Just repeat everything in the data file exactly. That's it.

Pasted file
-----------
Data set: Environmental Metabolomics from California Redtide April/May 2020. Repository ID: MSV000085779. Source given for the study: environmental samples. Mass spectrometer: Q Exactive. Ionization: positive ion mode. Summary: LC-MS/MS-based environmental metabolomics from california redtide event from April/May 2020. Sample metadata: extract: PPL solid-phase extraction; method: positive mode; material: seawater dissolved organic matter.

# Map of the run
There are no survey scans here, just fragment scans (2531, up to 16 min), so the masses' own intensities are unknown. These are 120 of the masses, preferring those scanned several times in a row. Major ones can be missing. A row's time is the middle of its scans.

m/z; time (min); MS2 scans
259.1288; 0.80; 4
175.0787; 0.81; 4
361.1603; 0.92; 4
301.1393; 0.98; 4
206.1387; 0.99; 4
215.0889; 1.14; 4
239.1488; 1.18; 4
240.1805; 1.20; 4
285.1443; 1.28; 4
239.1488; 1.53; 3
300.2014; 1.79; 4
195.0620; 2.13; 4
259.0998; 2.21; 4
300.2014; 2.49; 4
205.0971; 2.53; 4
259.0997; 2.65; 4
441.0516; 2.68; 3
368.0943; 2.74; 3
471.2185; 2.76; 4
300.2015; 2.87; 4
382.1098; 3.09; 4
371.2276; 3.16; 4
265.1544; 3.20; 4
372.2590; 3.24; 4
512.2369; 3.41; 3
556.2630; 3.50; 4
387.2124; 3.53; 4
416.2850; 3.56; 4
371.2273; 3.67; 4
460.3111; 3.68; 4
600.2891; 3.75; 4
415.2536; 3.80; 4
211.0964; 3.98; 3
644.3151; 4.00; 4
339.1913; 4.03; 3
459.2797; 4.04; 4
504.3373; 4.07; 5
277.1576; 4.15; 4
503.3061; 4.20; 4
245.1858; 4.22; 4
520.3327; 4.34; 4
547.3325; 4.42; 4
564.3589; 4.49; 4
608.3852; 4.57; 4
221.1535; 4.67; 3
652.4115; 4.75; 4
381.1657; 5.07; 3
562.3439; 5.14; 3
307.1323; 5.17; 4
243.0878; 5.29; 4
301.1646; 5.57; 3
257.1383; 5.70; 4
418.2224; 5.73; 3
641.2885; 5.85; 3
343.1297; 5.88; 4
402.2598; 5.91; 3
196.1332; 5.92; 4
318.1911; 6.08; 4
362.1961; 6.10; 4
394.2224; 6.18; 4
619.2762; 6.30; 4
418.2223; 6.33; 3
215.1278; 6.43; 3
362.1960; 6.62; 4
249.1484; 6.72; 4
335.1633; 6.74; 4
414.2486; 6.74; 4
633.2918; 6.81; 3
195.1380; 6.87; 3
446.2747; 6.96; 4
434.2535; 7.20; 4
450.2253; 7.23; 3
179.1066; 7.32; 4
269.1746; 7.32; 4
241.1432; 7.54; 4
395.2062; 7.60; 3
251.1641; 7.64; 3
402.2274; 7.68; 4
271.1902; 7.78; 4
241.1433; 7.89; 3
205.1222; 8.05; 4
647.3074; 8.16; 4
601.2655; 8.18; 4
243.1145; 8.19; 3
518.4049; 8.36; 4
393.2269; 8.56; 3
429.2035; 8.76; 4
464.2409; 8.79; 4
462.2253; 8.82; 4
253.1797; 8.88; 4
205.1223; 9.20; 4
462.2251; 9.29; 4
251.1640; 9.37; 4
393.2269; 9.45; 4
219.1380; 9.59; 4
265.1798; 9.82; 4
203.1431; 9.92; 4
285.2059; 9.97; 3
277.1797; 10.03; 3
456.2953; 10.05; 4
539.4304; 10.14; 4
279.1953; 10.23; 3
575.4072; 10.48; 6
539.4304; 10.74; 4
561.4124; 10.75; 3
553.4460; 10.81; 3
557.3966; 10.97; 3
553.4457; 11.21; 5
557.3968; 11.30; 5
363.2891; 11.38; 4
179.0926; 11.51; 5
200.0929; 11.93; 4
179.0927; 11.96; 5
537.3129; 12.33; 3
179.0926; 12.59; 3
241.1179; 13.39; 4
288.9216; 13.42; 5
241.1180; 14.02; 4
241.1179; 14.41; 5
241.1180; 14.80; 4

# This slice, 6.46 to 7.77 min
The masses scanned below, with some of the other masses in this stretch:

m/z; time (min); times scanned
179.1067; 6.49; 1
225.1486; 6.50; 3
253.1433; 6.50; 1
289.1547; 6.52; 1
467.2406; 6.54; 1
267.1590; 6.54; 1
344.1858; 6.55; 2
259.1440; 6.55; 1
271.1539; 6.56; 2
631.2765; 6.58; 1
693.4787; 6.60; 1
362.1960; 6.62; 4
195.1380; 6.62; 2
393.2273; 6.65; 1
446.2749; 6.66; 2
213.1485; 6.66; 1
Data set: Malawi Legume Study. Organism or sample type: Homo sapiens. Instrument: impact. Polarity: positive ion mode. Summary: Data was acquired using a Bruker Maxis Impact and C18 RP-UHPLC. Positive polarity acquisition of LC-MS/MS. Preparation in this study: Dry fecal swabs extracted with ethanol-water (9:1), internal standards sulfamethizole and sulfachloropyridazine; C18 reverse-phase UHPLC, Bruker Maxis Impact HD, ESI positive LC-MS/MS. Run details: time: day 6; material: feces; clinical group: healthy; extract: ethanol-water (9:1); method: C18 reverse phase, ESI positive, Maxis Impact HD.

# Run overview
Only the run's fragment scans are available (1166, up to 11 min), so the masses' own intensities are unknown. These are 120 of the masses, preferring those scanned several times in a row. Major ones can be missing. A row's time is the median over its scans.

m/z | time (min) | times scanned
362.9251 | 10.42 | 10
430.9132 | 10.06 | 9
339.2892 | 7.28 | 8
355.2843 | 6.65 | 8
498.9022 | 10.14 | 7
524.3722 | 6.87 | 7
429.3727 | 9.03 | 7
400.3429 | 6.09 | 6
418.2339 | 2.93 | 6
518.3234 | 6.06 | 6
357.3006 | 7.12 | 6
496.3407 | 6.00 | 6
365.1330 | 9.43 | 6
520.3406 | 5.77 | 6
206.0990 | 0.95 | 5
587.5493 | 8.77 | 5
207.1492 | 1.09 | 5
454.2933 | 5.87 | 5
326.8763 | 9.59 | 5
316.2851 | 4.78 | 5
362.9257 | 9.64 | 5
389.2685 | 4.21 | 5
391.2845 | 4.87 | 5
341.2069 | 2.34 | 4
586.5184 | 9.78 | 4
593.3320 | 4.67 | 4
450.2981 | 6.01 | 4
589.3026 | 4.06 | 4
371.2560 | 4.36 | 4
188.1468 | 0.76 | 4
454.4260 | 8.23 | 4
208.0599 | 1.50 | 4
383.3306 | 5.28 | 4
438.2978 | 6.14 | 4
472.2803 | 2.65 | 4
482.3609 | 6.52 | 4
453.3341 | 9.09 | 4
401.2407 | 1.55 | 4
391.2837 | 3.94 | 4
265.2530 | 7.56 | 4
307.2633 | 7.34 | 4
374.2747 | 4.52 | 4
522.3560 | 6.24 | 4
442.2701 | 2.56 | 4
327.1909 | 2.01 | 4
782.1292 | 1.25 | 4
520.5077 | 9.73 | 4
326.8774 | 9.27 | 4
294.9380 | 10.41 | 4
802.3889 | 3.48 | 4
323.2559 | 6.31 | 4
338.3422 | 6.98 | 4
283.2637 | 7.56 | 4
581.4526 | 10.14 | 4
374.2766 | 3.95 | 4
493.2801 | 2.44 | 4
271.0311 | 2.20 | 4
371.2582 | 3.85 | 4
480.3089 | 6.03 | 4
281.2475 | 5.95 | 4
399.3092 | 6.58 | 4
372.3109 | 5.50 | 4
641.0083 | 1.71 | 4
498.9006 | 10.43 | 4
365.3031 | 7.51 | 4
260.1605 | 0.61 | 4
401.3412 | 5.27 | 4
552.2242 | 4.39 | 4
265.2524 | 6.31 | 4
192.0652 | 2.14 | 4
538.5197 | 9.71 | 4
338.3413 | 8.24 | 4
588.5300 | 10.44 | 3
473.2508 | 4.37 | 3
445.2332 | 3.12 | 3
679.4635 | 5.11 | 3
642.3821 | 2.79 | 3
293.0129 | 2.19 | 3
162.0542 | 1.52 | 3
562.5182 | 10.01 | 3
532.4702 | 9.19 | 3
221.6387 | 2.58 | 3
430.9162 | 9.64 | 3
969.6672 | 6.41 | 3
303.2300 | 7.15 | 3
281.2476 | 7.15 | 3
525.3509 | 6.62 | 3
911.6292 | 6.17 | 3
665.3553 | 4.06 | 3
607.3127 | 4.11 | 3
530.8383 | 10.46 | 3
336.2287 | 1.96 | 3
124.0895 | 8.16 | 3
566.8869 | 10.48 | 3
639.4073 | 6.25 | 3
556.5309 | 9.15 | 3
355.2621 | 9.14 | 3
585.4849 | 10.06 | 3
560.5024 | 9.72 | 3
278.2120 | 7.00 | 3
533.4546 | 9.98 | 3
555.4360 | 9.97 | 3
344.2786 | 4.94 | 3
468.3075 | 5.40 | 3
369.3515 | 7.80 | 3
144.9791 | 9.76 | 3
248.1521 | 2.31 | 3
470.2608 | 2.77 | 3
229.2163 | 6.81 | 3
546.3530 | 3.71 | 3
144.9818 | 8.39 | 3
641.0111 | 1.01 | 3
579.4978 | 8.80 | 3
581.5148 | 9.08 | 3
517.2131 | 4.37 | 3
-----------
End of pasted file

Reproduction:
Data set: Environmental Metabolomics from California Redtide April/May 2020. Repository ID: MSV000085779. Source given for the study: environmental samples. Mass spectrometer: Q Exactive. Ionization: positive ion mode. Summary: LC-MS/MS-based environmental metabolomics from california redtide event from April/May 2020. Sample metadata: extract: PPL solid-phase extraction; method: positive mode; material: seawater dissolved organic matter.

# Map of the run
There are no survey scans here, just fragment scans (2531, up to 16 min), so the masses' own intensities are unknown. These are 120 of the masses, preferring those scanned several times in a row. Major ones can be missing. A row's time is the middle of its scans.

m/z; time (min); MS2 scans
259.1288; 0.80; 4
175.0787; 0.81; 4
361.1603; 0.92; 4
301.1393; 0.98; 4
206.1387; 0.99; 4
215.0889; 1.14; 4
239.1488; 1.18; 4
240.1805; 1.20; 4
285.1443; 1.28; 4
239.1488; 1.53; 3
300.2014; 1.79; 4
195.0620; 2.13; 4
259.0998; 2.21; 4
300.2014; 2.49; 4
205.0971; 2.53; 4
259.0997; 2.65; 4
441.0516; 2.68; 3
368.0943; 2.74; 3
471.2185; 2.76; 4
300.2015; 2.87; 4
382.1098; 3.09; 4
371.2276; 3.16; 4
265.1544; 3.20; 4
372.2590; 3.24; 4
512.2369; 3.41; 3
556.2630; 3.50; 4
387.2124; 3.53; 4
416.2850; 3.56; 4
371.2273; 3.67; 4
460.3111; 3.68; 4
600.2891; 3.75; 4
415.2536; 3.80; 4
211.0964; 3.98; 3
644.3151; 4.00; 4
339.1913; 4.03; 3
459.2797; 4.04; 4
504.3373; 4.07; 5
277.1576; 4.15; 4
503.3061; 4.20; 4
245.1858; 4.22; 4
520.3327; 4.34; 4
547.3325; 4.42; 4
564.3589; 4.49; 4
608.3852; 4.57; 4
221.1535; 4.67; 3
652.4115; 4.75; 4
381.1657; 5.07; 3
562.3439; 5.14; 3
307.1323; 5.17; 4
243.0878; 5.29; 4
301.1646; 5.57; 3
257.1383; 5.70; 4
418.2224; 5.73; 3
641.2885; 5.85; 3
343.1297; 5.88; 4
402.2598; 5.91; 3
196.1332; 5.92; 4
318.1911; 6.08; 4
362.1961; 6.10; 4
394.2224; 6.18; 4
619.2762; 6.30; 4
418.2223; 6.33; 3
215.1278; 6.43; 3
362.1960; 6.62; 4
249.1484; 6.72; 4
335.1633; 6.74; 4
414.2486; 6.74; 4
633.2918; 6.81; 3
195.1380; 6.87; 3
446.2747; 6.96; 4
434.2535; 7.20; 4
450.2253; 7.23; 3
179.1066; 7.32; 4
269.1746; 7.32; 4
241.1432; 7.54; 4
395.2062; 7.60; 3
251.1641; 7.64; 3
402.2274; 7.68; 4
271.1902; 7.78; 4
241.1433; 7.89; 3
205.1222; 8.05; 4
647.3074; 8.16; 4
601.2655; 8.18; 4
243.1145; 8.19; 3
518.4049; 8.36; 4
393.2269; 8.56; 3
429.2035; 8.76; 4
464.2409; 8.79; 4
462.2253; 8.82; 4
253.1797; 8.88; 4
205.1223; 9.20; 4
462.2251; 9.29; 4
251.1640; 9.37; 4
393.2269; 9.45; 4
219.1380; 9.59; 4
265.1798; 9.82; 4
203.1431; 9.92; 4
285.2059; 9.97; 3
277.1797; 10.03; 3
456.2953; 10.05; 4
539.4304; 10.14; 4
279.1953; 10.23; 3
575.4072; 10.48; 6
539.4304; 10.74; 4
561.4124; 10.75; 3
553.4460; 10.81; 3
557.3966; 10.97; 3
553.4457; 11.21; 5
557.3968; 11.30; 5
363.2891; 11.38; 4
179.0926; 11.51; 5
200.0929; 11.93; 4
179.0927; 11.96; 5
537.3129; 12.33; 3
179.0926; 12.59; 3
241.1179; 13.39; 4
288.9216; 13.42; 5
241.1180; 14.02; 4
241.1179; 14.41; 5
241.1180; 14.80; 4

# This slice, 6.46 to 7.77 min
The masses scanned below, with some of the other masses in this stretch:

m/z; time (min); times scanned
179.1067; 6.49; 1
225.1486; 6.50; 3
253.1433; 6.50; 1
289.1547; 6.52; 1
467.2406; 6.54; 1
267.1590; 6.54; 1
344.1858; 6.55; 2
259.1440; 6.55; 1
271.1539; 6.56; 2
631.2765; 6.58; 1
693.4787; 6.60; 1
362.1960; 6.62; 4
195.1380; 6.62; 2
393.2273; 6.65; 1
446.2749; 6.66; 2
213.1485; 6.66; 1
Data set: Malawi Legume Study. Organism or sample type: Homo sapiens. Instrument: impact. Polarity: positive ion mode. Summary: Data was acquired using a Bruker Maxis Impact and C18 RP-UHPLC. Positive polarity acquisition of LC-MS/MS. Preparation in this study: Dry fecal swabs extracted with ethanol-water (9:1), internal standards sulfamethizole and sulfachloropyridazine; C18 reverse-phase UHPLC, Bruker Maxis Impact HD, ESI positive LC-MS/MS. Run details: time: day 6; material: feces; clinical group: healthy; extract: ethanol-water (9:1); method: C18 reverse phase, ESI positive, Maxis Impact HD.

# Run overview
Only the run's fragment scans are available (1166, up to 11 min), so the masses' own intensities are unknown. These are 120 of the masses, preferring those scanned several times in a row. Major ones can be missing. A row's time is the median over its scans.

m/z | time (min) | times scanned
362.9251 | 10.42 | 10
430.9132 | 10.06 | 9
339.2892 | 7.28 | 8
355.2843 | 6.65 | 8
498.9022 | 10.14 | 7
524.3722 | 6.87 | 7
429.3727 | 9.03 | 7
400.3429 | 6.09 | 6
418.2339 | 2.93 | 6
518.3234 | 6.06 | 6
357.3006 | 7.12 | 6
496.3407 | 6.00 | 6
365.1330 | 9.43 | 6
520.3406 | 5.77 | 6
206.0990 | 0.95 | 5
587.5493 | 8.77 | 5
207.1492 | 1.09 | 5
454.2933 | 5.87 | 5
326.8763 | 9.59 | 5
316.2851 | 4.78 | 5
362.9257 | 9.64 | 5
389.2685 | 4.21 | 5
391.2845 | 4.87 | 5
341.2069 | 2.34 | 4
586.5184 | 9.78 | 4
593.3320 | 4.67 | 4
450.2981 | 6.01 | 4
589.3026 | 4.06 | 4
371.2560 | 4.36 | 4
188.1468 | 0.76 | 4
454.4260 | 8.23 | 4
208.0599 | 1.50 | 4
383.3306 | 5.28 | 4
438.2978 | 6.14 | 4
472.2803 | 2.65 | 4
482.3609 | 6.52 | 4
453.3341 | 9.09 | 4
401.2407 | 1.55 | 4
391.2837 | 3.94 | 4
265.2530 | 7.56 | 4
307.2633 | 7.34 | 4
374.2747 | 4.52 | 4
522.3560 | 6.24 | 4
442.2701 | 2.56 | 4
327.1909 | 2.01 | 4
782.1292 | 1.25 | 4
520.5077 | 9.73 | 4
326.8774 | 9.27 | 4
294.9380 | 10.41 | 4
802.3889 | 3.48 | 4
323.2559 | 6.31 | 4
338.3422 | 6.98 | 4
283.2637 | 7.56 | 4
581.4526 | 10.14 | 4
374.2766 | 3.95 | 4
493.2801 | 2.44 | 4
271.0311 | 2.20 | 4
371.2582 | 3.85 | 4
480.3089 | 6.03 | 4
281.2475 | 5.95 | 4
399.3092 | 6.58 | 4
372.3109 | 5.50 | 4
641.0083 | 1.71 | 4
498.9006 | 10.43 | 4
365.3031 | 7.51 | 4
260.1605 | 0.61 | 4
401.3412 | 5.27 | 4
552.2242 | 4.39 | 4
265.2524 | 6.31 | 4
192.0652 | 2.14 | 4
538.5197 | 9.71 | 4
338.3413 | 8.24 | 4
588.5300 | 10.44 | 3
473.2508 | 4.37 | 3
445.2332 | 3.12 | 3
679.4635 | 5.11 | 3
642.3821 | 2.79 | 3
293.0129 | 2.19 | 3
162.0542 | 1.52 | 3
562.5182 | 10.01 | 3
532.4702 | 9.19 | 3
221.6387 | 2.58 | 3
430.9162 | 9.64 | 3
969.6672 | 6.41 | 3
303.2300 | 7.15 | 3
281.2476 | 7.15 | 3
525.3509 | 6.62 | 3
911.6292 | 6.17 | 3
665.3553 | 4.06 | 3
607.3127 | 4.11 | 3
530.8383 | 10.46 | 3
336.2287 | 1.96 | 3
124.0895 | 8.16 | 3
566.8869 | 10.48 | 3
639.4073 | 6.25 | 3
556.5309 | 9.15 | 3
355.2621 | 9.14 | 3
585.4849 | 10.06 | 3
560.5024 | 9.72 | 3
278.2120 | 7.00 | 3
533.4546 | 9.98 | 3
555.4360 | 9.97 | 3
344.2786 | 4.94 | 3
468.3075 | 5.40 | 3
369.3515 | 7.80 | 3
144.9791 | 9.76 | 3
248.1521 | 2.31 | 3
470.2608 | 2.77 | 3
229.2163 | 6.81 | 3
546.3530 | 3.71 | 3
144.9818 | 8.39 | 3
641.0111 | 1.01 | 3
579.4978 | 8.80 | 3
581.5148 | 9.08 | 3
517.2131 | 4.37 | 3